Given the heavy reliance businesses have on data, different sectors have emerged within the data science industry, which can often be classified as data gathering or analysis. Gathering data and performing analyses to calculate returns and opportunities are two entirely different things, and this is where business analytics professionals come into play. Due to the great demand for data analytics across businesses and industries, business analytics professionals generally command a generous salary, especially with an advanced degree in relevant fields. According to PayScale, with a Master’s degree, you can expect an average salary of up to $74,000. We’ve researched and analyzed the following salary averages for graduates in Master’s in Business Analytics:
A Master’s in business analytics often qualifies candidates for mid-level positions. That can result in a significant salary increase, as much as $20,000.
For example, entry-level business analysts make a median base salary of $66,000 per year, according to our business analyst salary data, while mid-level professionals earn $88,000.
Seniority can increase the pay of a Business Analyst. Here are the base salaries of a Business Analyst grouped into 6 seniority categories.
As with any advanced degree, this comes down to your personal situation and what you’re willing to put into it. Graduate programs offer benefits like:
But, there are various factors to evaluate before pursuing an advanced degree. These include:
Most Master’s degrees take at least two years to complete, and can run from $30k-$80k depending on the program. Your prospects in the long run will be better, but at the burden of assuming a significant upfront cost. Therefore, it’s better to evaluate the benefits through the lens of your specific career goals, rather than just getting a degree for the sake of it.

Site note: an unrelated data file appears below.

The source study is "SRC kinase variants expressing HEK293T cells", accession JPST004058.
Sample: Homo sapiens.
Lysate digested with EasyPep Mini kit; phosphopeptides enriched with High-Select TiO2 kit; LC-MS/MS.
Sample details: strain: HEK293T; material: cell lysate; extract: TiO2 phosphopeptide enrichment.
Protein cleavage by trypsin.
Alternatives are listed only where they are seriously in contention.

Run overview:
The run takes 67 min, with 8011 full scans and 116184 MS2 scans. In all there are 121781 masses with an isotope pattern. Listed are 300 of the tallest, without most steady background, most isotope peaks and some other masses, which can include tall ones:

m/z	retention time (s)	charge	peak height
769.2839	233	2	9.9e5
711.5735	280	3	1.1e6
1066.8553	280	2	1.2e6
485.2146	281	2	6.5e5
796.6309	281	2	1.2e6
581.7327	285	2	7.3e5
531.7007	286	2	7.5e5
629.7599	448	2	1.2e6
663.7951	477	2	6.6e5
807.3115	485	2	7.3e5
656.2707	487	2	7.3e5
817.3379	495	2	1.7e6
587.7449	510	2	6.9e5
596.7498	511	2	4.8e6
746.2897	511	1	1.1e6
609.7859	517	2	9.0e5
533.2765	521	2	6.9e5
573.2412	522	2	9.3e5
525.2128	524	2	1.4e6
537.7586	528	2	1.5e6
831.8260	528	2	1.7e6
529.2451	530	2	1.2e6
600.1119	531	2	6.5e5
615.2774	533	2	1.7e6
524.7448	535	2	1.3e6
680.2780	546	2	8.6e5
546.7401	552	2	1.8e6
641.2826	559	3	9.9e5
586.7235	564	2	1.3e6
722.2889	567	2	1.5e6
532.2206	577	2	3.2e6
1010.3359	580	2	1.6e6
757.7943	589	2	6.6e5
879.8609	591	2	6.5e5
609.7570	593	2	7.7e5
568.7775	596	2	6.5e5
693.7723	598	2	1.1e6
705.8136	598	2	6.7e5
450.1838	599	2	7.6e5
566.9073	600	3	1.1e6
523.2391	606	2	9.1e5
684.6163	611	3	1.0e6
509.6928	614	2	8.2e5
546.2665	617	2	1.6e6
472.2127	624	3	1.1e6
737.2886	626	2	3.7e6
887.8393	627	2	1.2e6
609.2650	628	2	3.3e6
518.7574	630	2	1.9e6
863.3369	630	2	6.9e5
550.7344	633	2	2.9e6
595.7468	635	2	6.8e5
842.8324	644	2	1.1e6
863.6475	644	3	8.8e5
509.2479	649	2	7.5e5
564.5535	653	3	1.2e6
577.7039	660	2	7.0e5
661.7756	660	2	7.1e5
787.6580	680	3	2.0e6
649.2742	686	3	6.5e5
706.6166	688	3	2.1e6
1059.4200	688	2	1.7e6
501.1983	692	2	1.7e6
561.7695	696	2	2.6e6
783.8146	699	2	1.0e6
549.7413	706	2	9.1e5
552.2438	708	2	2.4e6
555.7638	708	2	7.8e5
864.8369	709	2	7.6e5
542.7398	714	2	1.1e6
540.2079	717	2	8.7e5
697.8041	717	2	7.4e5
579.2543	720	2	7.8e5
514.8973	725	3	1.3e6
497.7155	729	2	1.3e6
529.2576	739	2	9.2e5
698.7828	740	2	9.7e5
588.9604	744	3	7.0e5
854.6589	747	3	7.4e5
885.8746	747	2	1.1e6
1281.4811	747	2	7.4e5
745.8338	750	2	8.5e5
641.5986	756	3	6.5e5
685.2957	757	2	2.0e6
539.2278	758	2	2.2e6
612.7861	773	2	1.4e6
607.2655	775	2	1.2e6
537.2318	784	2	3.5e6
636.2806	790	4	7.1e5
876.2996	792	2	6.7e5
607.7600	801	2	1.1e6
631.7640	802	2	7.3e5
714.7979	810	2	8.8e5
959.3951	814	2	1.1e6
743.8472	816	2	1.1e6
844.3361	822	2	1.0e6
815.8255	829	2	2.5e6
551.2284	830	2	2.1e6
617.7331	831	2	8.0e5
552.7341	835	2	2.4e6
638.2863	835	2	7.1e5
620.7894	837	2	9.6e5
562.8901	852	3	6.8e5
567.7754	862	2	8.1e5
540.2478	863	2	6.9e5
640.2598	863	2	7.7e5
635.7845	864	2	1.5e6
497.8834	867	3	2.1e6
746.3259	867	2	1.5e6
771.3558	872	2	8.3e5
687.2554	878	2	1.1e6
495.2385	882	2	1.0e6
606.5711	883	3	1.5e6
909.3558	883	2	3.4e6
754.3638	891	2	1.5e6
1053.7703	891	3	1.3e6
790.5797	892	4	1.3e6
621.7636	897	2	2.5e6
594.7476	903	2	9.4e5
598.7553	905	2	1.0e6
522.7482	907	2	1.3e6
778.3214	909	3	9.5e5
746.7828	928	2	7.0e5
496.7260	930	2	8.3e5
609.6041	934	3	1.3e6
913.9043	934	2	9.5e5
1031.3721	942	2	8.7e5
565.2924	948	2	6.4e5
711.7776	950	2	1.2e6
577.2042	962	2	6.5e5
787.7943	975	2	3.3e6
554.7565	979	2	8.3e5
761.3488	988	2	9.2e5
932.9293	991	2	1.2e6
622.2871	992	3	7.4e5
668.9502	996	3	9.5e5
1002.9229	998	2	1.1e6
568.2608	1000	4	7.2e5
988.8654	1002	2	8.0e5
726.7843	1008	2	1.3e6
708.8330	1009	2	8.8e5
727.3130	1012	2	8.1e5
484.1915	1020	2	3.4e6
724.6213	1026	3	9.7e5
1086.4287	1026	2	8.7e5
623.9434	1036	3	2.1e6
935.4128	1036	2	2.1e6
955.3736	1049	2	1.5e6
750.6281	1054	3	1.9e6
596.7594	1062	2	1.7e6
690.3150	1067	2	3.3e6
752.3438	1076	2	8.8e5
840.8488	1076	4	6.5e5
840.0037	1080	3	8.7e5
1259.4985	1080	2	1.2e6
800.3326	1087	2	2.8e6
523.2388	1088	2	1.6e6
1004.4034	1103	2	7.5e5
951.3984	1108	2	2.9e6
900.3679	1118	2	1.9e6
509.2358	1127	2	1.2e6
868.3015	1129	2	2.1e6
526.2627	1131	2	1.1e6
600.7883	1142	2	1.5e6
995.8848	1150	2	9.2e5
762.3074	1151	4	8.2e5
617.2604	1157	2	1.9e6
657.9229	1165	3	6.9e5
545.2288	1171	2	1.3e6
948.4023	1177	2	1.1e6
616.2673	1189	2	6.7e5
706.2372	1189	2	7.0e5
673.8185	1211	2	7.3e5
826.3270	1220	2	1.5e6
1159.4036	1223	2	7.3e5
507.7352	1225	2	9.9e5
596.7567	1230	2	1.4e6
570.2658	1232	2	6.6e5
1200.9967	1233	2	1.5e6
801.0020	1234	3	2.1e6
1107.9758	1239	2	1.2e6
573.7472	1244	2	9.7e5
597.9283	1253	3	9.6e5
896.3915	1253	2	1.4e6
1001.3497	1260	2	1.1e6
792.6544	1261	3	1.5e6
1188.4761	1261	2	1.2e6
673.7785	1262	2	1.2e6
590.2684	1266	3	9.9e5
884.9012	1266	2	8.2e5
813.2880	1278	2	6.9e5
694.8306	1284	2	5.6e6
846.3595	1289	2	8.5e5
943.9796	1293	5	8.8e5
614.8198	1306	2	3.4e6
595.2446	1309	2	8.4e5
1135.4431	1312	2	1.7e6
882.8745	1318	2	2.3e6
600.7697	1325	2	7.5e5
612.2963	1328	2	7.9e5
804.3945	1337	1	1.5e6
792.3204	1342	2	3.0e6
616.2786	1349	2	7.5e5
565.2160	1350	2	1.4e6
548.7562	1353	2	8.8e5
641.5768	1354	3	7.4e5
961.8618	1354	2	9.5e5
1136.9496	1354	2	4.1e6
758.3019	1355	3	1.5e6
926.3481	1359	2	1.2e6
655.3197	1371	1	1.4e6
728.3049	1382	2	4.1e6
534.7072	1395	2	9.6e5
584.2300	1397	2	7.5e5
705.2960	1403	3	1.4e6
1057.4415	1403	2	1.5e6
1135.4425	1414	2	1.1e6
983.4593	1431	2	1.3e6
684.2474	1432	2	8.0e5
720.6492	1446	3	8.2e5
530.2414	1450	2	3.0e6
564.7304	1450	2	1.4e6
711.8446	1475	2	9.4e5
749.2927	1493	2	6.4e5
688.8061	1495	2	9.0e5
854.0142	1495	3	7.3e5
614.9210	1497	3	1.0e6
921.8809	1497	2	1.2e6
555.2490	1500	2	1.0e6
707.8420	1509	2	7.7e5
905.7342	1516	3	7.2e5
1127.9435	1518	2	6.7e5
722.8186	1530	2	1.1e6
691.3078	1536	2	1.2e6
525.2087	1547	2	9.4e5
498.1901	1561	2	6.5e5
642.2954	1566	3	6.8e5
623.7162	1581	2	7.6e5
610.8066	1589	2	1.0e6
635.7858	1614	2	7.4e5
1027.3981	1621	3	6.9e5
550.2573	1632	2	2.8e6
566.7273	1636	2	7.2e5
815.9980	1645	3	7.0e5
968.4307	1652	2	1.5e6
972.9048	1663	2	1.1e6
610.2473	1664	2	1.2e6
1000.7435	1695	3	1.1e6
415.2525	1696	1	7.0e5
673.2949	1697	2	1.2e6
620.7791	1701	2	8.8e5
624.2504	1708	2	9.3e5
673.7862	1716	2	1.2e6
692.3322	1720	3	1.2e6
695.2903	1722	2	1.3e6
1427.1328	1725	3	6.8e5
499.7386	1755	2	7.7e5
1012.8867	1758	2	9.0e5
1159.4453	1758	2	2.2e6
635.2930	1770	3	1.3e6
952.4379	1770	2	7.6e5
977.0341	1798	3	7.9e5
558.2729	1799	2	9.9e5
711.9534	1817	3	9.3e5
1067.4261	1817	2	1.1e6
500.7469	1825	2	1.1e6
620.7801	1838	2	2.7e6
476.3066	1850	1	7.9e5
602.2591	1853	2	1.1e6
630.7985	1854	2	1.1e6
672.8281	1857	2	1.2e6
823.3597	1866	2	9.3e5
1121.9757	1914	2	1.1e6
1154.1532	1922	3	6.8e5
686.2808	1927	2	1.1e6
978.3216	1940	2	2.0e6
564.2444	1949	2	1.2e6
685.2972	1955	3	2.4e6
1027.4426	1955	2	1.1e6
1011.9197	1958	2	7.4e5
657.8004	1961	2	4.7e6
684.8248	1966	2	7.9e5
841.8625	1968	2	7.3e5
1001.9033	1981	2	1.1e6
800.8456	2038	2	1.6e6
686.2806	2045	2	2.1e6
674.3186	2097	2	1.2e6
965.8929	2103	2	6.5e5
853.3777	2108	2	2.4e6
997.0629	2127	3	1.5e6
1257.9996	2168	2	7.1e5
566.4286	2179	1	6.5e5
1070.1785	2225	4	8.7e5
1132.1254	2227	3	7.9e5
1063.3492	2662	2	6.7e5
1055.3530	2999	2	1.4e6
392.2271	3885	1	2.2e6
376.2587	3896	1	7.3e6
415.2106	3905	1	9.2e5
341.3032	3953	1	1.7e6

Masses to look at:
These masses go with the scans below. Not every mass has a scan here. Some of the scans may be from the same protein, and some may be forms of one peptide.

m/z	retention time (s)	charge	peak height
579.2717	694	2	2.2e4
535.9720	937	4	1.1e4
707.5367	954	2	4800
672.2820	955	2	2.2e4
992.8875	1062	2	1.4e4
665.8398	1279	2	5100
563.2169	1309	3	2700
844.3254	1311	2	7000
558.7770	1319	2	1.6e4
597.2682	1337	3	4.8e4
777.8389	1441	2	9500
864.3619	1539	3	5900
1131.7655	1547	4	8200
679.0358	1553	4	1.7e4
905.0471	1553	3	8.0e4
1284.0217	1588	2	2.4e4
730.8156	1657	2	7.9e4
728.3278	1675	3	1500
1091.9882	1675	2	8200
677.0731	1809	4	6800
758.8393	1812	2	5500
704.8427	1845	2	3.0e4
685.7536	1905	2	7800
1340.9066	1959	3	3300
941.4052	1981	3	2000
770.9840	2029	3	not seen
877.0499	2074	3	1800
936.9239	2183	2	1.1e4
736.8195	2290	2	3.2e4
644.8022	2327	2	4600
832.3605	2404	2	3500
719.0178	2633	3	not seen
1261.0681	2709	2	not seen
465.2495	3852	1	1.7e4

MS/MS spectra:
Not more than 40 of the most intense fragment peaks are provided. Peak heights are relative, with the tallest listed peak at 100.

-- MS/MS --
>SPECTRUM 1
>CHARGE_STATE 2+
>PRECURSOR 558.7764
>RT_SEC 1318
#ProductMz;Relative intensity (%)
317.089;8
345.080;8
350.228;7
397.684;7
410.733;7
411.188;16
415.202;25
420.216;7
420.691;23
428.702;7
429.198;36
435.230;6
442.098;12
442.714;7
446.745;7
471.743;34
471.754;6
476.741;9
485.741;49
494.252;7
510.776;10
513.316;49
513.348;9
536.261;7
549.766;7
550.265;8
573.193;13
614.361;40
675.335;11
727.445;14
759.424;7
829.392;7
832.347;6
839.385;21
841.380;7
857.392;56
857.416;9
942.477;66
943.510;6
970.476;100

In comparing a Master’s in Business Analytics to one in Data Analytics, we found that the programs consist of very similar characteristics:
On the other hand, these degrees do have some fundamental differences, which include:
Data Analysts work with a wide variety of data, whereas the main objective of business analytics is to work with data that specifically communicates business insights.
According to BurningGlass.com, business analysts have 5% more demand and 8% higher salaries in comparison to data analytics.
Therefore, if you’re considering whether or not to pursue a Master’s in the field of Data Analytics, switching your focus to business analytics may ultimately be a better choice for specialization.
Here’s a look at some of the top data science jobs for Master’s in Business Analytics by average salary:
In data science, you analyze data with the help of various tools and programming languages, in order to provide actionable insights. Business analytics is a lot like this, just more focused on using data to come up with business-specific insights. If you’re transitioning from an entirely different industry or career in pursuit of a data science position, doing a Master’s degree in Business Analytics can open opportunities in the business sector that may be otherwise difficult to break into.
If you are still undecided, here are some insights from business analysts and experts within the industry. A professor at Carnegie Mellon’s Tepper School of Business notes that Master’s in Business Analytics (MSBA) candidates walk away with “the ability to attack and solve unstructured problems”. Other insiders note that graduating from an MSBA program offers greater “competencies” in data science and analysis, making you more competitive for employment.
A Master’s degree in Business Analytics will help in increasing your base salary, but only as far as the reputation and outcomes of your specific program, as well as how much work you ultimately put into building connections.